It’s interesting to think about early work with respect to the growth, maturity, and/or aging of an artist. It’s a well-known fact that as one ages, one’s palette changes as the physical requirements of playing an instrument shift. Embouchure, speed, and direction of attack are all mutable, even if one’s concept may not be in as much flux. Of course, experience changes the relevance of certain ideas to one’s practice, and one would hope that one isn’t the same person at 50 or 70 when one is at 25 or 35. Perhaps a shift in context has made it increasingly rare that composer/guitarist/poet Lydia Lunch performs earlier work, though the terse atonal vitriol that spewed forth across stuttering rhythms from those early Teenage Jesus & The Jerks sides has “aged” extraordinarily well (ditto her early solo discs and prime collaborations).
Now based in Spain, Lunch both affirms and rejects the “grand dame of no wave” (or any such terminology) in Retro Virus, a quartet convened with Weasel Walter (guitar), Algis Kizys (bass, ex-Swans/Foetus), and Bob Bert (drums, ex-Sonic Youth/Pussy Galore). Released on Walter’s ugEXPLODE label, the eponymous Retro Virus was recorded live at Knitting Factory Brooklyn at the close of a November 2012 US tour, and it finds Lunch and company in top form, loosely following the historical arc on a varied program of Lunch originals and versions of Rowland S. Howard’s “Burning Skulls” and Alice Cooper’s “Black Juju,” the latter cast into “Justice is Might” territory (both appeared on the 1991 Shotgun Wedding LP).
It’s probably true that few of Lunch’s recent outfits have been as breakneck and taut as this one; Kizys and Bert are pretty much exactly what one would hope for in a sludge-rock rhythm section, pulsing and dogmatic but with a shit-kicking flair. Although better known as a drummer in his own improvisation ensembles and the long-running (and continually evolving, albeit presently inactive) The Flying Luttenbachers, Weasel Walter is a strong and incisive guitarist who has amalgamated such diverse interests as Robert Quine, Blixa Bargeld, Keiji Haino, and Rudolph Grey into a singular and toothy approach, heard to fascinating advantage on the tough “Meltdown Oratorio.” Lunch’s voice is quite a bit lower than it was in the 1970s and 80s (no surprise there), but even if it isn’t the skittering coo one heard in earlier work, her throaty declamations are rangy and physically intense. On “Black JuJu,” she casts breathily upward, perhaps a result of constant needling from Walter’s wiry and keening slide.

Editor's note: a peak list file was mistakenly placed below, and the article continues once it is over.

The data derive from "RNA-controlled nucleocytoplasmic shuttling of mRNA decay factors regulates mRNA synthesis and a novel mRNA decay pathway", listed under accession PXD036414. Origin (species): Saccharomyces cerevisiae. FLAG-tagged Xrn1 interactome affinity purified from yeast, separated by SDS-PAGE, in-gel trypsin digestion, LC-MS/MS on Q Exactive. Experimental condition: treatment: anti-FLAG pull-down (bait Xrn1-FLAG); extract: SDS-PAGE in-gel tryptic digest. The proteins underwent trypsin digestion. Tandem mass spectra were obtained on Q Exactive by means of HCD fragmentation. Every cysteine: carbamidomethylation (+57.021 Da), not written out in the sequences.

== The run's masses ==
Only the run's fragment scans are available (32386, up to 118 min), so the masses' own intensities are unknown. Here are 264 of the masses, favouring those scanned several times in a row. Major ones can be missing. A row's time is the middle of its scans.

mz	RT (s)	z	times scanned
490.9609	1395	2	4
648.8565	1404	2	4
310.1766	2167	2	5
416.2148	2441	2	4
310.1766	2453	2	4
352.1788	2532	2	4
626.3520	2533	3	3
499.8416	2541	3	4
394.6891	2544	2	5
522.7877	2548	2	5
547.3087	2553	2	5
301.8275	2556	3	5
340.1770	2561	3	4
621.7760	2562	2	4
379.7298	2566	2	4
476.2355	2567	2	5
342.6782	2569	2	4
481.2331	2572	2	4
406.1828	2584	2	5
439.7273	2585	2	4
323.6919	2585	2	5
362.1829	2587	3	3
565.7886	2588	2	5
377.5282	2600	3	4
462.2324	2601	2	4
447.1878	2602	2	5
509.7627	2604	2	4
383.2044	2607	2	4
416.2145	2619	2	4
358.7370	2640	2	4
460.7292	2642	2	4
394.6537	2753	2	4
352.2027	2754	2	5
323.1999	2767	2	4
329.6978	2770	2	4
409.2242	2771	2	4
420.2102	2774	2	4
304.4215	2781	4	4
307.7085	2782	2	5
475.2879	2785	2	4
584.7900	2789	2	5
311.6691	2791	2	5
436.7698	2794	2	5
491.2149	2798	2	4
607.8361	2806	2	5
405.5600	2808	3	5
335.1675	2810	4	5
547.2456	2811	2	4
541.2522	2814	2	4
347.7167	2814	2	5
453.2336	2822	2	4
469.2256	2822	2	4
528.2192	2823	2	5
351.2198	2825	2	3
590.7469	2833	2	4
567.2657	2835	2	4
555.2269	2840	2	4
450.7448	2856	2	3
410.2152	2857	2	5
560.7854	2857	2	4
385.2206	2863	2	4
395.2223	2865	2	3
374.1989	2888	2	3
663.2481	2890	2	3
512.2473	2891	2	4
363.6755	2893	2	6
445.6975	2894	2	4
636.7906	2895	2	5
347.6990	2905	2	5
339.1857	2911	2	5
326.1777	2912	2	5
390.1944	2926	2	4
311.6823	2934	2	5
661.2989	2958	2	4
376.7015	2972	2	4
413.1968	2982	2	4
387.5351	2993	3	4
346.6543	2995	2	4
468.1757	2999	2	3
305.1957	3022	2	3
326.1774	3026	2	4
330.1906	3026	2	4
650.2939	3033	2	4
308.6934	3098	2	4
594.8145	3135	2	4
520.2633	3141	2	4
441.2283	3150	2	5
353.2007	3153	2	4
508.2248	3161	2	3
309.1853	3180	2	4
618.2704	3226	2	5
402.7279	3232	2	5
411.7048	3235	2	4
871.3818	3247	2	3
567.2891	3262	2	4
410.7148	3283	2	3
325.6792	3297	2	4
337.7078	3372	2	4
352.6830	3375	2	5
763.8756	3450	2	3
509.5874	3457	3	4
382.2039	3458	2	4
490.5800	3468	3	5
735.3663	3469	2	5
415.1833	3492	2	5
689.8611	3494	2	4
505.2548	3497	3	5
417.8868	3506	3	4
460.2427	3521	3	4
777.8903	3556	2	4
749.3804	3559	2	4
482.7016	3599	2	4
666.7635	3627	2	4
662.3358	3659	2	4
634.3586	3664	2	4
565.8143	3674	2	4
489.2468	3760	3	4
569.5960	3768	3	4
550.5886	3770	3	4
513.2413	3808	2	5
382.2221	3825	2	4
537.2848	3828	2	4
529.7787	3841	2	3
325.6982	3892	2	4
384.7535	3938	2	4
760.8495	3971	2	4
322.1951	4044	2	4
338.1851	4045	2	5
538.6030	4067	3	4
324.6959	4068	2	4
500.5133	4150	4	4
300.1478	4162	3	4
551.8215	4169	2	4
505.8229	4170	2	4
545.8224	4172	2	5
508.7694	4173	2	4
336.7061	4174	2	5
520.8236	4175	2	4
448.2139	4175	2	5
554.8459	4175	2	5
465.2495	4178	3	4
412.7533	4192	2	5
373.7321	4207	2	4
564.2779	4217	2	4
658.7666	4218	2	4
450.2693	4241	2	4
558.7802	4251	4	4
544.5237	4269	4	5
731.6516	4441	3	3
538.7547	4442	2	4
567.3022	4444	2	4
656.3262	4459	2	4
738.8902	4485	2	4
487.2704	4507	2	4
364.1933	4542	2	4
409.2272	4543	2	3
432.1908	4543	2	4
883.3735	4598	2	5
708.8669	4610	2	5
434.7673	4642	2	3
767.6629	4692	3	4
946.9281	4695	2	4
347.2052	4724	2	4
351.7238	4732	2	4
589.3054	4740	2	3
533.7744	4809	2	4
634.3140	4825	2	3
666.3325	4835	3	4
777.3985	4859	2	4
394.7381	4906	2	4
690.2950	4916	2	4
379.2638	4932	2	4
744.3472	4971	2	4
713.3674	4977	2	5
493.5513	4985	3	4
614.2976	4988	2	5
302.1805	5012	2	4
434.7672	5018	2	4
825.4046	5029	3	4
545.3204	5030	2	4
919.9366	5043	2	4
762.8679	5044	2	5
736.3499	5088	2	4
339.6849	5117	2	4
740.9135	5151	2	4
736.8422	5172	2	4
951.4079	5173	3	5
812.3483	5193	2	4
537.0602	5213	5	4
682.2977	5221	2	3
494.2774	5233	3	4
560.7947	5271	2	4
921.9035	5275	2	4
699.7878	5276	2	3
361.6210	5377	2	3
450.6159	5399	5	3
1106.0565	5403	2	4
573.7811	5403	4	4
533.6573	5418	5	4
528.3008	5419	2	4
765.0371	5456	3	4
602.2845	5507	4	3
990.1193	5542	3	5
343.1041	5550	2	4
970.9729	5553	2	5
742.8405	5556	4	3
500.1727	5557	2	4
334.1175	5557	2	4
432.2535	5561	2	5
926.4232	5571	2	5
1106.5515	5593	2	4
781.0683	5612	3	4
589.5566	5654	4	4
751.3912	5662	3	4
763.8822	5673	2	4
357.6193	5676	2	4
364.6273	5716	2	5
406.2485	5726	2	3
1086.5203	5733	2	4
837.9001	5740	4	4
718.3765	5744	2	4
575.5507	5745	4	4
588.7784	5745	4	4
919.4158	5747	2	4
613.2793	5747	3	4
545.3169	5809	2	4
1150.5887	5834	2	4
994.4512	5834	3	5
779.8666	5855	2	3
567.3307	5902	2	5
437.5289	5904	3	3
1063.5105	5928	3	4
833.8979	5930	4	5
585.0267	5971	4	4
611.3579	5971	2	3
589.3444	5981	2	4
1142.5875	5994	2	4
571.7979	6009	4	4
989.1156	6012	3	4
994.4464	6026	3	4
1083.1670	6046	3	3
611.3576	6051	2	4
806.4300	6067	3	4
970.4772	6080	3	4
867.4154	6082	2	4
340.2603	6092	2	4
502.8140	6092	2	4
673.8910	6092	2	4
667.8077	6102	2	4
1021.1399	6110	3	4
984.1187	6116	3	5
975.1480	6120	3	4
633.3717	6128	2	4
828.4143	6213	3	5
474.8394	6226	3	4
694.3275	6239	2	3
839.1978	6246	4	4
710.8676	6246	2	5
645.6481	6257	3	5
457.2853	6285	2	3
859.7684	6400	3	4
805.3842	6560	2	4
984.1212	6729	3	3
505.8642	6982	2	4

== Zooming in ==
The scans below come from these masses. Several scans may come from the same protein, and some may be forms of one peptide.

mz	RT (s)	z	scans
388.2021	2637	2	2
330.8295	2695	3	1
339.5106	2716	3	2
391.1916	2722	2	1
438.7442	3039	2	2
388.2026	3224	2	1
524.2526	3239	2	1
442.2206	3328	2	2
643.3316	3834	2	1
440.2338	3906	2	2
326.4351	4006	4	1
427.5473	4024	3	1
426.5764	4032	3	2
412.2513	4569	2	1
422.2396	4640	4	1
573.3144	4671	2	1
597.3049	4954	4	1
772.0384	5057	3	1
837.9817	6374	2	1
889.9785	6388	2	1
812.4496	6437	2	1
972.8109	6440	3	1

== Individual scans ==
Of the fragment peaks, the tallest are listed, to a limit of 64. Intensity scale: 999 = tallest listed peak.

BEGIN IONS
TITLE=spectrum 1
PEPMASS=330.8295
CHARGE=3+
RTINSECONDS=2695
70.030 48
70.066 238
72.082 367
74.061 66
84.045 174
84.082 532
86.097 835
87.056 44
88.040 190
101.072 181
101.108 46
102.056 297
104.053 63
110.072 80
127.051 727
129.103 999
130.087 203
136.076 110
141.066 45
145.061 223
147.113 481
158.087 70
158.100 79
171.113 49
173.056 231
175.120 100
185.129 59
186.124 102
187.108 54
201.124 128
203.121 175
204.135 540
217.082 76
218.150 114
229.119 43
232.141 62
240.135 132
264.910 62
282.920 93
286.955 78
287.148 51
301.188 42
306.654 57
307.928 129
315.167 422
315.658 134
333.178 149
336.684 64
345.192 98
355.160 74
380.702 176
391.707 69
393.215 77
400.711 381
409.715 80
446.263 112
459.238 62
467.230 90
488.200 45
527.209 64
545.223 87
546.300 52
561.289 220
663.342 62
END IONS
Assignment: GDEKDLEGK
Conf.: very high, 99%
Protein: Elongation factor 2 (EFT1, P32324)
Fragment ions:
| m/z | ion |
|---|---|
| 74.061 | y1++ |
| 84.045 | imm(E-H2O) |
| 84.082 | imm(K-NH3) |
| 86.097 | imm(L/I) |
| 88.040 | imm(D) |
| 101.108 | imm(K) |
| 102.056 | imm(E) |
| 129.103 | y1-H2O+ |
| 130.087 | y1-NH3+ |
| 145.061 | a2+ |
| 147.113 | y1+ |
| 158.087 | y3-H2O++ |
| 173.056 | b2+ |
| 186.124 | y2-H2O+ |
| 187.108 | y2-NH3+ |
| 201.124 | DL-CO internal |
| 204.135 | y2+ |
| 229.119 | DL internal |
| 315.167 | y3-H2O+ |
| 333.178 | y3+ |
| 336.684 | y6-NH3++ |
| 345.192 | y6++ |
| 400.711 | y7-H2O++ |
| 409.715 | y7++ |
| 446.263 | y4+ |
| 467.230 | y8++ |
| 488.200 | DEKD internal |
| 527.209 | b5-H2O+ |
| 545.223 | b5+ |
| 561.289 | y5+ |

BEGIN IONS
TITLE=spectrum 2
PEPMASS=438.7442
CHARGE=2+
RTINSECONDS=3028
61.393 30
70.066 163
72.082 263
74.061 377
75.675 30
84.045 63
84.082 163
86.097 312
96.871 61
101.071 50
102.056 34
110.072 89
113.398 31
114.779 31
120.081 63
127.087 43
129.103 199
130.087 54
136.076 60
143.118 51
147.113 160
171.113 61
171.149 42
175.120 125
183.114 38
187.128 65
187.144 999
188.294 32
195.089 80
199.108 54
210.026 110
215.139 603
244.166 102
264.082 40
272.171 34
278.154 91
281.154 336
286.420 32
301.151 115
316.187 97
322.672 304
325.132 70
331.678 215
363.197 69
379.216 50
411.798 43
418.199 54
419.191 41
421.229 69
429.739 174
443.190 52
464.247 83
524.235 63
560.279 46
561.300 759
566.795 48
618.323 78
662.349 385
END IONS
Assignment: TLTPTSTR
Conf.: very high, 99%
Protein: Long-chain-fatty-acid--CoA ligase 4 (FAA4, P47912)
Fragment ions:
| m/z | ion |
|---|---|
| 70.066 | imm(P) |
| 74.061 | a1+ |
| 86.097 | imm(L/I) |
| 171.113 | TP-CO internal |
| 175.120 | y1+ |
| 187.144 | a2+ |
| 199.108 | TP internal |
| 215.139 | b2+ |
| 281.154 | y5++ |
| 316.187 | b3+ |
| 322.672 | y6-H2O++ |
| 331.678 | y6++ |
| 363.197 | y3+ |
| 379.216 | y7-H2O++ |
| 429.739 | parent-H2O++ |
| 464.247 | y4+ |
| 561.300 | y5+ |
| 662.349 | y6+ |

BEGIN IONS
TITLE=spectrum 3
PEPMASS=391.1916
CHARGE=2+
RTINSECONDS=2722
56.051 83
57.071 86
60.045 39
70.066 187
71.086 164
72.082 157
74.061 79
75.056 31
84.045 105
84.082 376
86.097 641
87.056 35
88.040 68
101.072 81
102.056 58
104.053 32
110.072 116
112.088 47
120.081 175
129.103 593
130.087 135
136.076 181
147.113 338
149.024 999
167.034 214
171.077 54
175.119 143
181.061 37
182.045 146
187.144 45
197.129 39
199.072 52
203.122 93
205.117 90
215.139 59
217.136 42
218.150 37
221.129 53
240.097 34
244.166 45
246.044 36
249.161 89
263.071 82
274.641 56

It’s interesting to hear pieces like “Red Alert” and “I Woke Up Dreaming” shoved kicking and screaming into bottom-heavy, sweaty post-industrial rock, and they are perhaps the better for such a transposition. In the hands of Retro Virus, Teenage Jesus tunes are more bullish than acerbic in their monolithic-ness, and that in itself is interesting. (As a sidenote, Lunch and Walter recently performed a short program of Teenage Jesus music as a duo in Paris, with Walter playing a stripped-down drum kit and guitar simultaneously, stripping any excess fat to an absurd degree.) The landscape of “Mechanical Flattery” (from Queen of Siam, 1980) is thickly arid, while the following “Love Spit with Blood” (an 8-Eyed Spy chestnut) is angular and harrowing within surf-rock machinations, narrowly (and elegantly) tracking between frantic slop and freight-train drive that continues on the following “Ran Away Dark.”
Retro Virus wouldn’t be a live Lydia Lunch disc without teasing vehemence, whether in the meaty sneer of “3x3” (a paean to an awry tryst) or the priceless between-song banter of bemusement mixed with contempt. That said, there is truly a reverent beauty that appears, especially in the dirges — the wonderful “Afraid of Your Company” contains both sultry slink and burred declamations — and the ensemble locks in as more didactic tunes emerge. “Burning Skulls” is gothic, massive, and hawks spit from the stage, exactly how the departed composer would’ve wanted it. While certain of Lunch’s peers might grant sleazy noise-rock a cartoonish noir, this is the real deal. It’s also fairly obvious that Lunch and the band are more comfortable when they just motor — “No Excuse” (from the rare EP of the same name) is a swaggering corker, while the aforementioned “Black JuJu” is absolutely staggering.
Looking beyond the somewhat dated production values of late-80s/early-90s avant-rock and “industrially-associated” music (which are occasionally played up here), the tunes and their general feel are surprisingly undated, tough and economical in execution but with an underlying ornateness (some might call that excess — to each one’s own). Lunch is a force among vocalists/presences, and it’s wonderful to be reminded of that so keenly. Her nuance, power, and theatrical dynamism are certainly front-and-center here, but with a cracking ensemble sonically dropped in from the prime era of scum, Retro Virus is also some of the most empathetic music Lunch has made.